My parents are 62 and they train at 118, although my mom gets frustrated and impatient sometimes because she has to take walk breaks, something she never used to do. Patience and consistency is indeed key. If you can consistently get out there 3 or 4 times a week, doesn’t even have to be for that long, 20 – 40 minutes is already great, and train in that 120 – 130 zone, you should start seeing improvements. Some people shave off almost 60 second in the first 30 days of MAF training, others shave off less or take longer to see improvements. Just stick to it and enjoy the process.
If you have any other questions, just let me know, I’m here to help.
Thanks and cheers,
Flo and Mark –
Thanks for the replies.
Mark, how long have you been using this method and what were your baselines prior to beginning?
I think I’ll give it a shot these next few months and see what happens. Like Mark, I can get thru an 18m at 139 HR, but a good minute slower per mile.
Cool, give it a go James and keep me posted about your progress. I’m always curious to hear! Cheers
Floris, thank you so much for creating such a powerful and helpful blog. I loved reading your running methods, nutrition and training plan. It is is great detail and I love the pictures too!
My dream is to run the Boston. My last two half marathons I ran a 2:22:43 and a 2:15:44. Today, I enrolled in 8 month training program. How realistic it is that I can achieve a 3:40 or better by March’s marathon race for Boston qualification? Thank you for your feedback. I really love your blog. I look forward to purchasing your e-book!
It has been a great inspiration to follow your training and results!
I have been training after the 180 formula for 1 year now and just began a LCHF diet (kind of what Maffetone suggests and that you are doing).
I’m going for a marathon Sub 3 hour attempt this fall but I’m a bit unsure if I should carboload before the contest now that I’m not used to carbs in my daily diet. What did you do there?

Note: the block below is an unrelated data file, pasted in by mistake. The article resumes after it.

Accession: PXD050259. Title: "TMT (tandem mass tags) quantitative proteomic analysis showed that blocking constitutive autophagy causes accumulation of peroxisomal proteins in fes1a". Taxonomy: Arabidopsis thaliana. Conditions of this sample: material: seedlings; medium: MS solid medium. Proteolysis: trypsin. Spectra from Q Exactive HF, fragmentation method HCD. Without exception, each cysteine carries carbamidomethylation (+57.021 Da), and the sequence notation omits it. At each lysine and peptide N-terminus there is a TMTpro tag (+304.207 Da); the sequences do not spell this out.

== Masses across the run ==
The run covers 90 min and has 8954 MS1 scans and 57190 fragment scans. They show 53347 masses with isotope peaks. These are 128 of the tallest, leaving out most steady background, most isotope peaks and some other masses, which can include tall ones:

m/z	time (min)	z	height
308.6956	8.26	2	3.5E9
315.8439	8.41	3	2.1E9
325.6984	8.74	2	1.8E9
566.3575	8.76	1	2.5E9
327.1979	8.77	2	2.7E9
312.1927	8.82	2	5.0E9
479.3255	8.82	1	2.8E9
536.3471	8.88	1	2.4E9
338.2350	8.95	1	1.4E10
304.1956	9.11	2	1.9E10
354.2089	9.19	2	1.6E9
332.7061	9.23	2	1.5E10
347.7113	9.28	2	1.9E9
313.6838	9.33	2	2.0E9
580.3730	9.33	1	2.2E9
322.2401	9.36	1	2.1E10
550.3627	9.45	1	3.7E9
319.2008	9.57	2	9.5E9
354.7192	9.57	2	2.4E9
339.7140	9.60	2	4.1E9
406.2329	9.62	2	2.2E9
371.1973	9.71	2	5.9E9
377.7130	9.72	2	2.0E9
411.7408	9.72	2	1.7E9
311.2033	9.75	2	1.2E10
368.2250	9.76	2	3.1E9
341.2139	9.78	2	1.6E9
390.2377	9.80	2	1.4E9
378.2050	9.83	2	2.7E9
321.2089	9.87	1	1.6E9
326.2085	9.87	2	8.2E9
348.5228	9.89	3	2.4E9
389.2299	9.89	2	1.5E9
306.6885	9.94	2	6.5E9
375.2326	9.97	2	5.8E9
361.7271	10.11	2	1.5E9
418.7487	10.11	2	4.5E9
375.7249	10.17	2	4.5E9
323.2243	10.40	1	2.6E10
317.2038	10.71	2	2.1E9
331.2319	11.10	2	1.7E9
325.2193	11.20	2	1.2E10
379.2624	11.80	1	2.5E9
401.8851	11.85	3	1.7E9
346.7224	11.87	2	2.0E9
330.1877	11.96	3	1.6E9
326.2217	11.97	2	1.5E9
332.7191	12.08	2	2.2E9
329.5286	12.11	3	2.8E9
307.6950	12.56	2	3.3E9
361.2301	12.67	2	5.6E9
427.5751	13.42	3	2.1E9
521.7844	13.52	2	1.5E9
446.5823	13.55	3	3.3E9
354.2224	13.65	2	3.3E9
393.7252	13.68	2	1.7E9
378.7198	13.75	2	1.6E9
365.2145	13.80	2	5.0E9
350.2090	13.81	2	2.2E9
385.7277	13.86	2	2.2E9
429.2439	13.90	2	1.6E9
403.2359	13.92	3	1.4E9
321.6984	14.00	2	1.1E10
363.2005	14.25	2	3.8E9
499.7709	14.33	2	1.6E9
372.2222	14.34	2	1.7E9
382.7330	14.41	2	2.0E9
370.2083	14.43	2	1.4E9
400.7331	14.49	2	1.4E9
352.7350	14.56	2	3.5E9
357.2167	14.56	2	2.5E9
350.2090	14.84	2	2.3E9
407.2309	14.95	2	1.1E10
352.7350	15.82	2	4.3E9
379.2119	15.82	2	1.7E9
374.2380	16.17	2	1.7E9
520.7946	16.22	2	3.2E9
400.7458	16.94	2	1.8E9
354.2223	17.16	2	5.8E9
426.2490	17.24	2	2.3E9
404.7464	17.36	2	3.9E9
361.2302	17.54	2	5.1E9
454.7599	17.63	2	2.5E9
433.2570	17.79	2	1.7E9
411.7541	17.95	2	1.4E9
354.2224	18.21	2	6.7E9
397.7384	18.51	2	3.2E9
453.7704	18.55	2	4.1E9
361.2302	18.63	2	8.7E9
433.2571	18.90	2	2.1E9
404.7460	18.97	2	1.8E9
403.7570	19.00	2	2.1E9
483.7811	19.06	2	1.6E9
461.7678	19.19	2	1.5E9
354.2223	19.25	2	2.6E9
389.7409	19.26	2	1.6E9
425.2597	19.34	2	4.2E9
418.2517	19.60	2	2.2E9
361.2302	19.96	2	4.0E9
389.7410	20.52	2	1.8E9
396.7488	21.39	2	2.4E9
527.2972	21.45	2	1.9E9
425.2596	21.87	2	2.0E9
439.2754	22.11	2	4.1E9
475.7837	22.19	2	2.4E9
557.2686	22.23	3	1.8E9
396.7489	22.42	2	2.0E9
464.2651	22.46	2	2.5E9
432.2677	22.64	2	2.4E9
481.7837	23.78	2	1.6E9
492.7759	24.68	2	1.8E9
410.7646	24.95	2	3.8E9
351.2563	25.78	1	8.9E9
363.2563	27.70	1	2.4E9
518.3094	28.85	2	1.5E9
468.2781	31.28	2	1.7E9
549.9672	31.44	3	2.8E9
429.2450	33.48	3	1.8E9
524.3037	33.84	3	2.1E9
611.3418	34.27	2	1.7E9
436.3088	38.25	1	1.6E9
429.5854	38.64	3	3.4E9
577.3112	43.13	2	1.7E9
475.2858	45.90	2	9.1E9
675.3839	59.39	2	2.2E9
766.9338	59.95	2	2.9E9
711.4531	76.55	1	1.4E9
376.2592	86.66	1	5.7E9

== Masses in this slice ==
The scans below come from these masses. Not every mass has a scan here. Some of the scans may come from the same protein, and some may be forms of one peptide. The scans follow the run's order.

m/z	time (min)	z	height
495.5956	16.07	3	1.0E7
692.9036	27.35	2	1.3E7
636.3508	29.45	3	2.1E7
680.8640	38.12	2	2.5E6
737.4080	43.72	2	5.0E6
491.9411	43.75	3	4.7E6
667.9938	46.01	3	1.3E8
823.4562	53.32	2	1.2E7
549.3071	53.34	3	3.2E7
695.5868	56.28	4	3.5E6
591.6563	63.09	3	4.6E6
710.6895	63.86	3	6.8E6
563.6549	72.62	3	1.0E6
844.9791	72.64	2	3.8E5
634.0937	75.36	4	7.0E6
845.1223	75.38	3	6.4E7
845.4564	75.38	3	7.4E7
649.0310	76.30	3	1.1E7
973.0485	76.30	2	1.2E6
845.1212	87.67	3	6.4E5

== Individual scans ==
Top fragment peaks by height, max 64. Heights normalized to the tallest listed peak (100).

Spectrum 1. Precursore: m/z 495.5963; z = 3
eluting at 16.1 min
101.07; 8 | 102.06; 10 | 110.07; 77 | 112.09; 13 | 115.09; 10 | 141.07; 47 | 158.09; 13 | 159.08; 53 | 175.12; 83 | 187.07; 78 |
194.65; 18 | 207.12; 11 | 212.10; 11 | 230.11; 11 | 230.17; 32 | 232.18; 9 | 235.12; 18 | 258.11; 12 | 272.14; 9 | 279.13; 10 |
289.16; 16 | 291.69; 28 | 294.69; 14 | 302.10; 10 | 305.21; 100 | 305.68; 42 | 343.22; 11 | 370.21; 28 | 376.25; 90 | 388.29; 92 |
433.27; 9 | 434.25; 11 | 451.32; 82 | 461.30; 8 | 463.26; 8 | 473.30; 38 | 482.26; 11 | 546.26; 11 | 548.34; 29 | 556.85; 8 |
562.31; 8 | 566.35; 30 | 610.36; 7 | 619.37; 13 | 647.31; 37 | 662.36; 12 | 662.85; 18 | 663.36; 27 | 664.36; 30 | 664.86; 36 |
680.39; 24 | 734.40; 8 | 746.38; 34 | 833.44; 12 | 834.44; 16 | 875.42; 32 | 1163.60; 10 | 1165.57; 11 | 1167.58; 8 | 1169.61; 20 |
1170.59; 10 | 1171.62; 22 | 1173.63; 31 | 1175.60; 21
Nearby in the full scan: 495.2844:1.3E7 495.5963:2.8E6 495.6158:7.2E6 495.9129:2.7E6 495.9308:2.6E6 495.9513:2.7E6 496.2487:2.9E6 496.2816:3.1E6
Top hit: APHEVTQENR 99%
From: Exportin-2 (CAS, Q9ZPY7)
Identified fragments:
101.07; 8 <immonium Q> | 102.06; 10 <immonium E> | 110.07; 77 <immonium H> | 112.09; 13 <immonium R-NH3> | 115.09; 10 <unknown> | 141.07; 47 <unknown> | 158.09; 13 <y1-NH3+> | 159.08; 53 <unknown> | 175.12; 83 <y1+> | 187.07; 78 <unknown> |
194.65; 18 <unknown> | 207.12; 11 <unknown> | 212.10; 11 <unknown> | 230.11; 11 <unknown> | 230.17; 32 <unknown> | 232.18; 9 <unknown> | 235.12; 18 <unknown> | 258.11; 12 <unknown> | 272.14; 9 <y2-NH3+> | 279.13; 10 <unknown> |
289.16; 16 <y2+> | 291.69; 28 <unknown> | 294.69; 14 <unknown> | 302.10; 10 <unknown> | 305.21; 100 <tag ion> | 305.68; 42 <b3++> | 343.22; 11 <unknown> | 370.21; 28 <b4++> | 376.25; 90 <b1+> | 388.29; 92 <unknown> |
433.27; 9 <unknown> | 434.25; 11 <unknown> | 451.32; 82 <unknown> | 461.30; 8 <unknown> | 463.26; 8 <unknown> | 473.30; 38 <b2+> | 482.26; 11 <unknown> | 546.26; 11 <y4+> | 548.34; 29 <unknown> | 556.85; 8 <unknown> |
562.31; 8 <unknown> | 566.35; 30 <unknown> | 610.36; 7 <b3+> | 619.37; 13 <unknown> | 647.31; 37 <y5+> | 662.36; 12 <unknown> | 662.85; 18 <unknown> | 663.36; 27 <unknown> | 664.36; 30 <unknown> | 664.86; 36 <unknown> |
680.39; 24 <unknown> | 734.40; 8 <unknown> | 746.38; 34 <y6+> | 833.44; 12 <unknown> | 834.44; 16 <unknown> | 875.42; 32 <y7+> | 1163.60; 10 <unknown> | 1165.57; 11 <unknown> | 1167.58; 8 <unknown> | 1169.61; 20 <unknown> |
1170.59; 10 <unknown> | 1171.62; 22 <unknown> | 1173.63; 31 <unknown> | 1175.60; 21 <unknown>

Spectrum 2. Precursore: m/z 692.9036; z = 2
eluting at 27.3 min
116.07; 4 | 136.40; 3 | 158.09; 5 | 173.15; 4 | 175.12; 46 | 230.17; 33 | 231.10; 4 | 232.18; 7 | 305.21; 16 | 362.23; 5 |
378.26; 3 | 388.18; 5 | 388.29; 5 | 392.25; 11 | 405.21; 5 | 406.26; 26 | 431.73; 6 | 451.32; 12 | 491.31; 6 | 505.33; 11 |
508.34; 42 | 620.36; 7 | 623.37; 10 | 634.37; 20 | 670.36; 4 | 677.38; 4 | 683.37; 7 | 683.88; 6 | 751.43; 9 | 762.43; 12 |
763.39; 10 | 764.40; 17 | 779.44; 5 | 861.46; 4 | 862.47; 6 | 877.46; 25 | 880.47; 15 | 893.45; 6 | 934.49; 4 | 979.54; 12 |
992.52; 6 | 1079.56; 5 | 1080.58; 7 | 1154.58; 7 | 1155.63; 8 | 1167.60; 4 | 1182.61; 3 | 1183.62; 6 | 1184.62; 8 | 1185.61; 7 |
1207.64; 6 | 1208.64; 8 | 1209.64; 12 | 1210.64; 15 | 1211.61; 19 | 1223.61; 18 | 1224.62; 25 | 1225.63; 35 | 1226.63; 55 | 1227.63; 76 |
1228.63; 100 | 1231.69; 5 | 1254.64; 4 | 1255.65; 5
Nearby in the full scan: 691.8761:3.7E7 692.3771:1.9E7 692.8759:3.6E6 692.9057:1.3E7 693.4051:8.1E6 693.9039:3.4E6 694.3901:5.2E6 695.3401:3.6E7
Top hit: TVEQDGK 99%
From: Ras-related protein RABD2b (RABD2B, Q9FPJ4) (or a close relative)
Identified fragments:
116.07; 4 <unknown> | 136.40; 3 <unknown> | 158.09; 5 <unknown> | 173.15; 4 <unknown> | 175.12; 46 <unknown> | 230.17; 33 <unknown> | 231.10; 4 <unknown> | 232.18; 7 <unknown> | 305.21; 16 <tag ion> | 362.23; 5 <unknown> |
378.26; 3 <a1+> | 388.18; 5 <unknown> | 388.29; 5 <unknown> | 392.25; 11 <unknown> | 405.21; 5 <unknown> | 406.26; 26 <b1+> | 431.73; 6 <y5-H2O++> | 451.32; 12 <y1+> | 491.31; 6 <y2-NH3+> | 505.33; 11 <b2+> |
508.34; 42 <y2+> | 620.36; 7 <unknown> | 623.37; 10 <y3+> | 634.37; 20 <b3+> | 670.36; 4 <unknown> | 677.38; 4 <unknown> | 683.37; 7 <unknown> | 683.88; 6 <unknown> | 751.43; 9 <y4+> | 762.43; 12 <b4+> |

How do you’r stomach react to the gels under the marathons?
It’s a bit hard starting a LCHF diet while running 80 km a week but I hope I will get some more enrgy when I’m more fat adapted 🙂
Michael from Denmark
Great to hear from you and sorry for my late response! That’s an exciting dream to have! Great job on your two half marathons already. 8 months is a good amount of time to get in good shape for a marathon, however keep in mind that patience is key.
Running a half marathon is an entire different experience than running a full marathon. I’m not sure if you’ve ran 1 or more marathons before, but qualifying for the Boston marathon takes a lot of hard work. I’d say be patient and focus on improving your endurance slowly over time and enjoying the process of running. By the time your March marathon race comes around you can see if you’re ready for a 3:40, but don’t beat yourself up if you’re not ready for that time yet. There is always another race. The Boston marathon will not go anywhere and will be there again next year! 🙂
All the best with your training and if any other questions come up, just let me know.
Great to hear all the way from you in Denmark! That’s good you’ve already been training with the 180 formula for a year now, that will come in very beneficial for your sub 3 hour attempt.
I don’t carb load at all. Before all my races I eat what I normally eat for dinner, a lot of mixed veggies with some steak, chicken or fish. That’s where long training runs of 20 miles / 32k come in handy. Test out exactly what dinner works well for you the night before a race.
If your aerobic base is well developed, you should be burning fat well, this will reduce your risk of bonking, however you’ll need to train with what to eat the night before, the morning off and during the race.
My stomach works well with gels, I take a GU every 25 minutes. During my 100 mile run I ate about 25 gels and was fine.
Don’t go too crazy on the LCHF diet either and make sure you get enough calories and don’t go hungry, I still eat beans, lentils or quinoa to make sure I feel full, especially during high milage weeks.
Hope that helps. If any more questions come up, just let me know, I’m here to help!
Thx for you’r quick reply and advice 🙂
This diet is a whole new world for me, so I have to rethink my running a bit and there aren’t that much on how you prepare for a race food-vice.